Al Qaeda: Terrorist group headed by Osama bin Laden responsible for September 11, 2001, attacks on the United States, as well as attacks on U.S. embassies in Africa in 1998 and off the shores of Yemen in 2000.

Prosecutors: Government lawyers who conduct court proceedings.

In this manual, Al Qaeda terrorists are told how to use America's freedom as a weapon against us. They are instructed to use the benefits of a free press—newspapers, magazines and broadcasts—to stalk and kill their victims. They are instructed to exploit ourjudicial process for the success of their operations. Captured terrorists are taught to anticipate a series of questions from authorities and, in each response, to lie—to lie about who they are, to lie about what they aredoing and to lie about who they know in order for the operation to achieve its objective….

Judicial process: The legal method of investigating a crime and the steps involved in bringing the accusedto court for a fair and impartial trial.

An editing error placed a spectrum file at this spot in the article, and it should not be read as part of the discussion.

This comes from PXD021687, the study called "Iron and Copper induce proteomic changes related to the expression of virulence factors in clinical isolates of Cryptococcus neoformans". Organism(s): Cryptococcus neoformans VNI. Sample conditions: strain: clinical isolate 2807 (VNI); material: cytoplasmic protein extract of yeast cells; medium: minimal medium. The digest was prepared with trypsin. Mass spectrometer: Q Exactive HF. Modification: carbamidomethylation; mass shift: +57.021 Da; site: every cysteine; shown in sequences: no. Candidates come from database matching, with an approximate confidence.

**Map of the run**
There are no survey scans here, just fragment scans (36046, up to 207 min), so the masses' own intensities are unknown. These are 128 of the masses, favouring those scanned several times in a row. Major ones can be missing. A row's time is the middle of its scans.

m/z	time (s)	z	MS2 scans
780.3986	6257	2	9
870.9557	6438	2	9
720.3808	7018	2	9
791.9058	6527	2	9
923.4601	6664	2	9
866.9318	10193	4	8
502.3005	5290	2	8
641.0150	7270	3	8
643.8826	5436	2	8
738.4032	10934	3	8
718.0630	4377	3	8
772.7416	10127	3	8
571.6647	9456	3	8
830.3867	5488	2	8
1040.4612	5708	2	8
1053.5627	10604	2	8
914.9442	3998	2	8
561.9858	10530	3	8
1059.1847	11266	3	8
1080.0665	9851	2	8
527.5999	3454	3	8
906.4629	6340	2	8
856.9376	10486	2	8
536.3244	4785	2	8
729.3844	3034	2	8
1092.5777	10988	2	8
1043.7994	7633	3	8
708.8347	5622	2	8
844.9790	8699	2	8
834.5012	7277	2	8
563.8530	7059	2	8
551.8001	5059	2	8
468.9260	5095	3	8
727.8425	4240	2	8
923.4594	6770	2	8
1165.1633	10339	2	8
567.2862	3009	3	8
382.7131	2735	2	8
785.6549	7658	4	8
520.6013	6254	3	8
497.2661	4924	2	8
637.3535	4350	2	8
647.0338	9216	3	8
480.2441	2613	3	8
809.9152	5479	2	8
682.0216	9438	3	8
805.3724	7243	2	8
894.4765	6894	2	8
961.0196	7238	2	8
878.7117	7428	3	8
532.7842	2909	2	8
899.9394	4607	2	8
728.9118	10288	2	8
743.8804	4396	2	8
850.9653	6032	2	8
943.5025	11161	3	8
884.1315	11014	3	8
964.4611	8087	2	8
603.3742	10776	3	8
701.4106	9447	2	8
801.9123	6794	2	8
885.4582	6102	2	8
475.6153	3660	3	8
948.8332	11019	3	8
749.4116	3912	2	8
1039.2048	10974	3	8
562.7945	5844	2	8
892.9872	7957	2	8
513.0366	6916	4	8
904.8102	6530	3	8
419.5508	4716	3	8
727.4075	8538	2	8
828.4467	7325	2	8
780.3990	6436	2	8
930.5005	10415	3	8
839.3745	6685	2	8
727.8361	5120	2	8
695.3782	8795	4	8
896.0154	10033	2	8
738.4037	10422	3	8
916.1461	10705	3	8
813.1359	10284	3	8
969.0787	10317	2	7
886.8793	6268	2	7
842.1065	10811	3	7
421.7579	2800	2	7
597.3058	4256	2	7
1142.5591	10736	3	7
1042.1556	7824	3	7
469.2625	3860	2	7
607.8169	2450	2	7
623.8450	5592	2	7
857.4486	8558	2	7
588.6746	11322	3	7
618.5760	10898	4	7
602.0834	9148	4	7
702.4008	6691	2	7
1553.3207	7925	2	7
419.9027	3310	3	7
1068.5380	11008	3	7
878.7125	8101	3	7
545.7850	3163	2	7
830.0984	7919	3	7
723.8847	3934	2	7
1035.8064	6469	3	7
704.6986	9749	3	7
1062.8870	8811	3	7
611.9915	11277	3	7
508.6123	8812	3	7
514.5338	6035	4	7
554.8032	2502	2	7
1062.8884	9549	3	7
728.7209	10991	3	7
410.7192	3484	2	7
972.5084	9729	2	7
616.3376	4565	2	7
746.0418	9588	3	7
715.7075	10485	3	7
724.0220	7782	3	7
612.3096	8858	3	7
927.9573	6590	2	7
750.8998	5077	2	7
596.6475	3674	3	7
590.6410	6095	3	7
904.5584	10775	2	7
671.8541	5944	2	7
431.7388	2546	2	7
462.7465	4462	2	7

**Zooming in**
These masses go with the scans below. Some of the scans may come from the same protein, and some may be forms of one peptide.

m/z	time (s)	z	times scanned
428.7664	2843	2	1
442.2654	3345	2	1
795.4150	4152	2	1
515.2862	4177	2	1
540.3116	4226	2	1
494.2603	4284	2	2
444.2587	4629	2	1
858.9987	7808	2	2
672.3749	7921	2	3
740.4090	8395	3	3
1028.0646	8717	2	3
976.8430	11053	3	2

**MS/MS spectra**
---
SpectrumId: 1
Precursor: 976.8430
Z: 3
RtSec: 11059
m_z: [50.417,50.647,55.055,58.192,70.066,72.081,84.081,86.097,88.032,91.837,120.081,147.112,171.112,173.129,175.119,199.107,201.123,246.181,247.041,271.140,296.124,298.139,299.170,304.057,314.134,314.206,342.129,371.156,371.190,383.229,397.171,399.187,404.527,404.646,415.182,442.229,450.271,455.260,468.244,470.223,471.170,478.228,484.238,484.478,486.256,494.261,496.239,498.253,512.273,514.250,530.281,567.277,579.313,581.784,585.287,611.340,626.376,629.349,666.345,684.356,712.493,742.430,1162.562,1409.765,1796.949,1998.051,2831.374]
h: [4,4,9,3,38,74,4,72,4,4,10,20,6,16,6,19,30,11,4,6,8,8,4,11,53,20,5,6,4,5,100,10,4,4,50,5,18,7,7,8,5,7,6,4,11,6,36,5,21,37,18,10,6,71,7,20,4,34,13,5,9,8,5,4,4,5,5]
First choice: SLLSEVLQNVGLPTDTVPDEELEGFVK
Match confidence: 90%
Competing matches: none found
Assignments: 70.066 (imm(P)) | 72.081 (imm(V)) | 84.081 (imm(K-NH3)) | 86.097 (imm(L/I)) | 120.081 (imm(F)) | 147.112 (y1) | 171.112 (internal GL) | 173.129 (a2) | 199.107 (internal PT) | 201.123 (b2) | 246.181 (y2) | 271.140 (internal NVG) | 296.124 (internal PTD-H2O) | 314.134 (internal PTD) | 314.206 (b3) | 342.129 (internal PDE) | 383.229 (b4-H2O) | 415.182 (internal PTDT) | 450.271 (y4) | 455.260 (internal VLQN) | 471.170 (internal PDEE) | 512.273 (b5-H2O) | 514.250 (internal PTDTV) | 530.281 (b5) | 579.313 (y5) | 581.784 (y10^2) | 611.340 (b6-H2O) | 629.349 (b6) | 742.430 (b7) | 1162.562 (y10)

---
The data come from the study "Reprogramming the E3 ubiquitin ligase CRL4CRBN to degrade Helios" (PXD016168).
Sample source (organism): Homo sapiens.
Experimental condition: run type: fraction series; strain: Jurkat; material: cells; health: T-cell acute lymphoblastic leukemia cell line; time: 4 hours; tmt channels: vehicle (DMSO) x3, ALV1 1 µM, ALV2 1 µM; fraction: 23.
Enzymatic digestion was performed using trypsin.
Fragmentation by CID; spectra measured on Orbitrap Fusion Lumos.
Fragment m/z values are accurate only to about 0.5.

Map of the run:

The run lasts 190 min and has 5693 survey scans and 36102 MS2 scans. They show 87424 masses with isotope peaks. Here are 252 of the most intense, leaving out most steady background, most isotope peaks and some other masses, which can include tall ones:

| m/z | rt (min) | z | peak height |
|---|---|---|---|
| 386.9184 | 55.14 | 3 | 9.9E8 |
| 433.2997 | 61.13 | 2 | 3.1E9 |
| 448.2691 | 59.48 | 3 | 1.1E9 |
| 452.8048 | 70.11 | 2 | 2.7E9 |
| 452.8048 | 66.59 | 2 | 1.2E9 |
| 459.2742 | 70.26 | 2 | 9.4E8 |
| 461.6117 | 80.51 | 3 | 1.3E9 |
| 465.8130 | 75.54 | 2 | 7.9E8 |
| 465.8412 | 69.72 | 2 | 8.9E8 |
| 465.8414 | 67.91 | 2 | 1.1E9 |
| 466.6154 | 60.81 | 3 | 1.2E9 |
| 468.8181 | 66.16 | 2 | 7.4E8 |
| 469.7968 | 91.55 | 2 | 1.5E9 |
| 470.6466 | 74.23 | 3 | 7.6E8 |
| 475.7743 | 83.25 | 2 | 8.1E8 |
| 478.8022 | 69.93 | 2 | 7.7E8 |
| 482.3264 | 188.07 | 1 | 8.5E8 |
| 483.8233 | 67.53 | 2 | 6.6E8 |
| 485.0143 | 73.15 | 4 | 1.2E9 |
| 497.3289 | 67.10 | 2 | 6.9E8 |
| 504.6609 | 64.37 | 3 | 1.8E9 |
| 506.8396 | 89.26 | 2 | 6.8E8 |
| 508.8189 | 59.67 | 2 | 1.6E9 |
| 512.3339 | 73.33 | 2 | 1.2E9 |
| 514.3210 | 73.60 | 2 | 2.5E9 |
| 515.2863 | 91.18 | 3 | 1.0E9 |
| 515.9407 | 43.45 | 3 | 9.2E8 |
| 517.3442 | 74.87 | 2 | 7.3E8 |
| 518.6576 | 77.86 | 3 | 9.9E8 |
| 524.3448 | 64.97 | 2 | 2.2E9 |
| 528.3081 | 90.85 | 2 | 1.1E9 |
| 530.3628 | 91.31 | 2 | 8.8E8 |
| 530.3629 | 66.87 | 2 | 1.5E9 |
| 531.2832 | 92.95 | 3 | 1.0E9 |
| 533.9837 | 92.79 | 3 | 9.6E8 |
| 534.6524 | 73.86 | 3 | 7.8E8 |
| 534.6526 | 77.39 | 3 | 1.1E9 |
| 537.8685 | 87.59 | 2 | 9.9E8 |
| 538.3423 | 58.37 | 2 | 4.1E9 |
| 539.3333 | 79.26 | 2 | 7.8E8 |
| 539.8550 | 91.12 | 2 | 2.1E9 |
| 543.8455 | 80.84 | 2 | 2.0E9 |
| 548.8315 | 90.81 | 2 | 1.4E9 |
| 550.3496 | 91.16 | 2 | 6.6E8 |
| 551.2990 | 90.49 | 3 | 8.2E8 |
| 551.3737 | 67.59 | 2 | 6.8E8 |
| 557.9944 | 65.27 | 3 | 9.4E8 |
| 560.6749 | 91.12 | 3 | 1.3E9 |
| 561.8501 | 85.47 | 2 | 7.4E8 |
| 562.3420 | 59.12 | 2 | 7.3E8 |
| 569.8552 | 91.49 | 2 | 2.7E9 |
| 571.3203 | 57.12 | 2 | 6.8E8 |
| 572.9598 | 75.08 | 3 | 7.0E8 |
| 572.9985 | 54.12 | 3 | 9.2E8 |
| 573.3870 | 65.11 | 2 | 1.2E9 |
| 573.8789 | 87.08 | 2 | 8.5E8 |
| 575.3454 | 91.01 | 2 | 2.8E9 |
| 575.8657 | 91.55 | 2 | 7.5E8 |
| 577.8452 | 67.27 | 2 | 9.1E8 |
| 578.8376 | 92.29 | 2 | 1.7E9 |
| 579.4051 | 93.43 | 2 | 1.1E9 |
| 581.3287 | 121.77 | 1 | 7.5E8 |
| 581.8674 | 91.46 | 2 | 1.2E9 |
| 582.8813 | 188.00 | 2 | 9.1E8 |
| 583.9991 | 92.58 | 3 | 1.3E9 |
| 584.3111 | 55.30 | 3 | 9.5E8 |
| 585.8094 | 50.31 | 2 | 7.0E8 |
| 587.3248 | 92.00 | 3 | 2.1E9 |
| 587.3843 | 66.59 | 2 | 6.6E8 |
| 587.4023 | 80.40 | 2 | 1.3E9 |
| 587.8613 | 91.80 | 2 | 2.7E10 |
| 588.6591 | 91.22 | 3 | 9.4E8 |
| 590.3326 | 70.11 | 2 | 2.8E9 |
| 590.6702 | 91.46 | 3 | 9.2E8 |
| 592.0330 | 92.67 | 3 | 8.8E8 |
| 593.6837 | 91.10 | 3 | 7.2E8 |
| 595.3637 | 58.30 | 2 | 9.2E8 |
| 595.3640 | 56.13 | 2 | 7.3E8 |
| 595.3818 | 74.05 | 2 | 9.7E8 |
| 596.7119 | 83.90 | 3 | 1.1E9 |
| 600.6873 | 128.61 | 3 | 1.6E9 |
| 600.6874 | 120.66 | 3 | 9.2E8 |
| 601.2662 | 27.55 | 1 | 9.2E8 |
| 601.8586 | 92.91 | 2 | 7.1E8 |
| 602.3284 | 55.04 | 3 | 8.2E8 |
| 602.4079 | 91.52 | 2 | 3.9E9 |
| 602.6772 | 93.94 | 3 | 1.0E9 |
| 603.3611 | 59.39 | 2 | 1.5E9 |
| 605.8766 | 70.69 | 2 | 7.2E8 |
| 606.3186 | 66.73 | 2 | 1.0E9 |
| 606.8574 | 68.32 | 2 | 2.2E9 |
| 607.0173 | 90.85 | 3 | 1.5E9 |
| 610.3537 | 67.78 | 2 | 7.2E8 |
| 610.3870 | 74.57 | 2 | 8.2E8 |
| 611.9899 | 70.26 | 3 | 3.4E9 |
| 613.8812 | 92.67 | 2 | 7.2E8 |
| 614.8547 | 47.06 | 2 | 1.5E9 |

Mr. Chairman and members of the committee, we are at war with an enemy who abuses individual rights as it abuses jet airliners: as weapons with which to kill Americans. We have responded by redefining the mission of theDepartment of Justice . Defending our nation and its citizens against terrorist attacks is now our first and overriding priority.

Department of Justice: Federal agency responsible for the enforcement of laws and prosecution, headed by the Attorney General.

We have launched the largest, most comprehensive criminal investigation in world history to identify the killers of September 11 and to prevent further terrorist attacks. Four thousandFBI agents are engaged with their international counterparts in anunprecedented worldwide effort to detect, disrupt and dismantle terrorist organizations.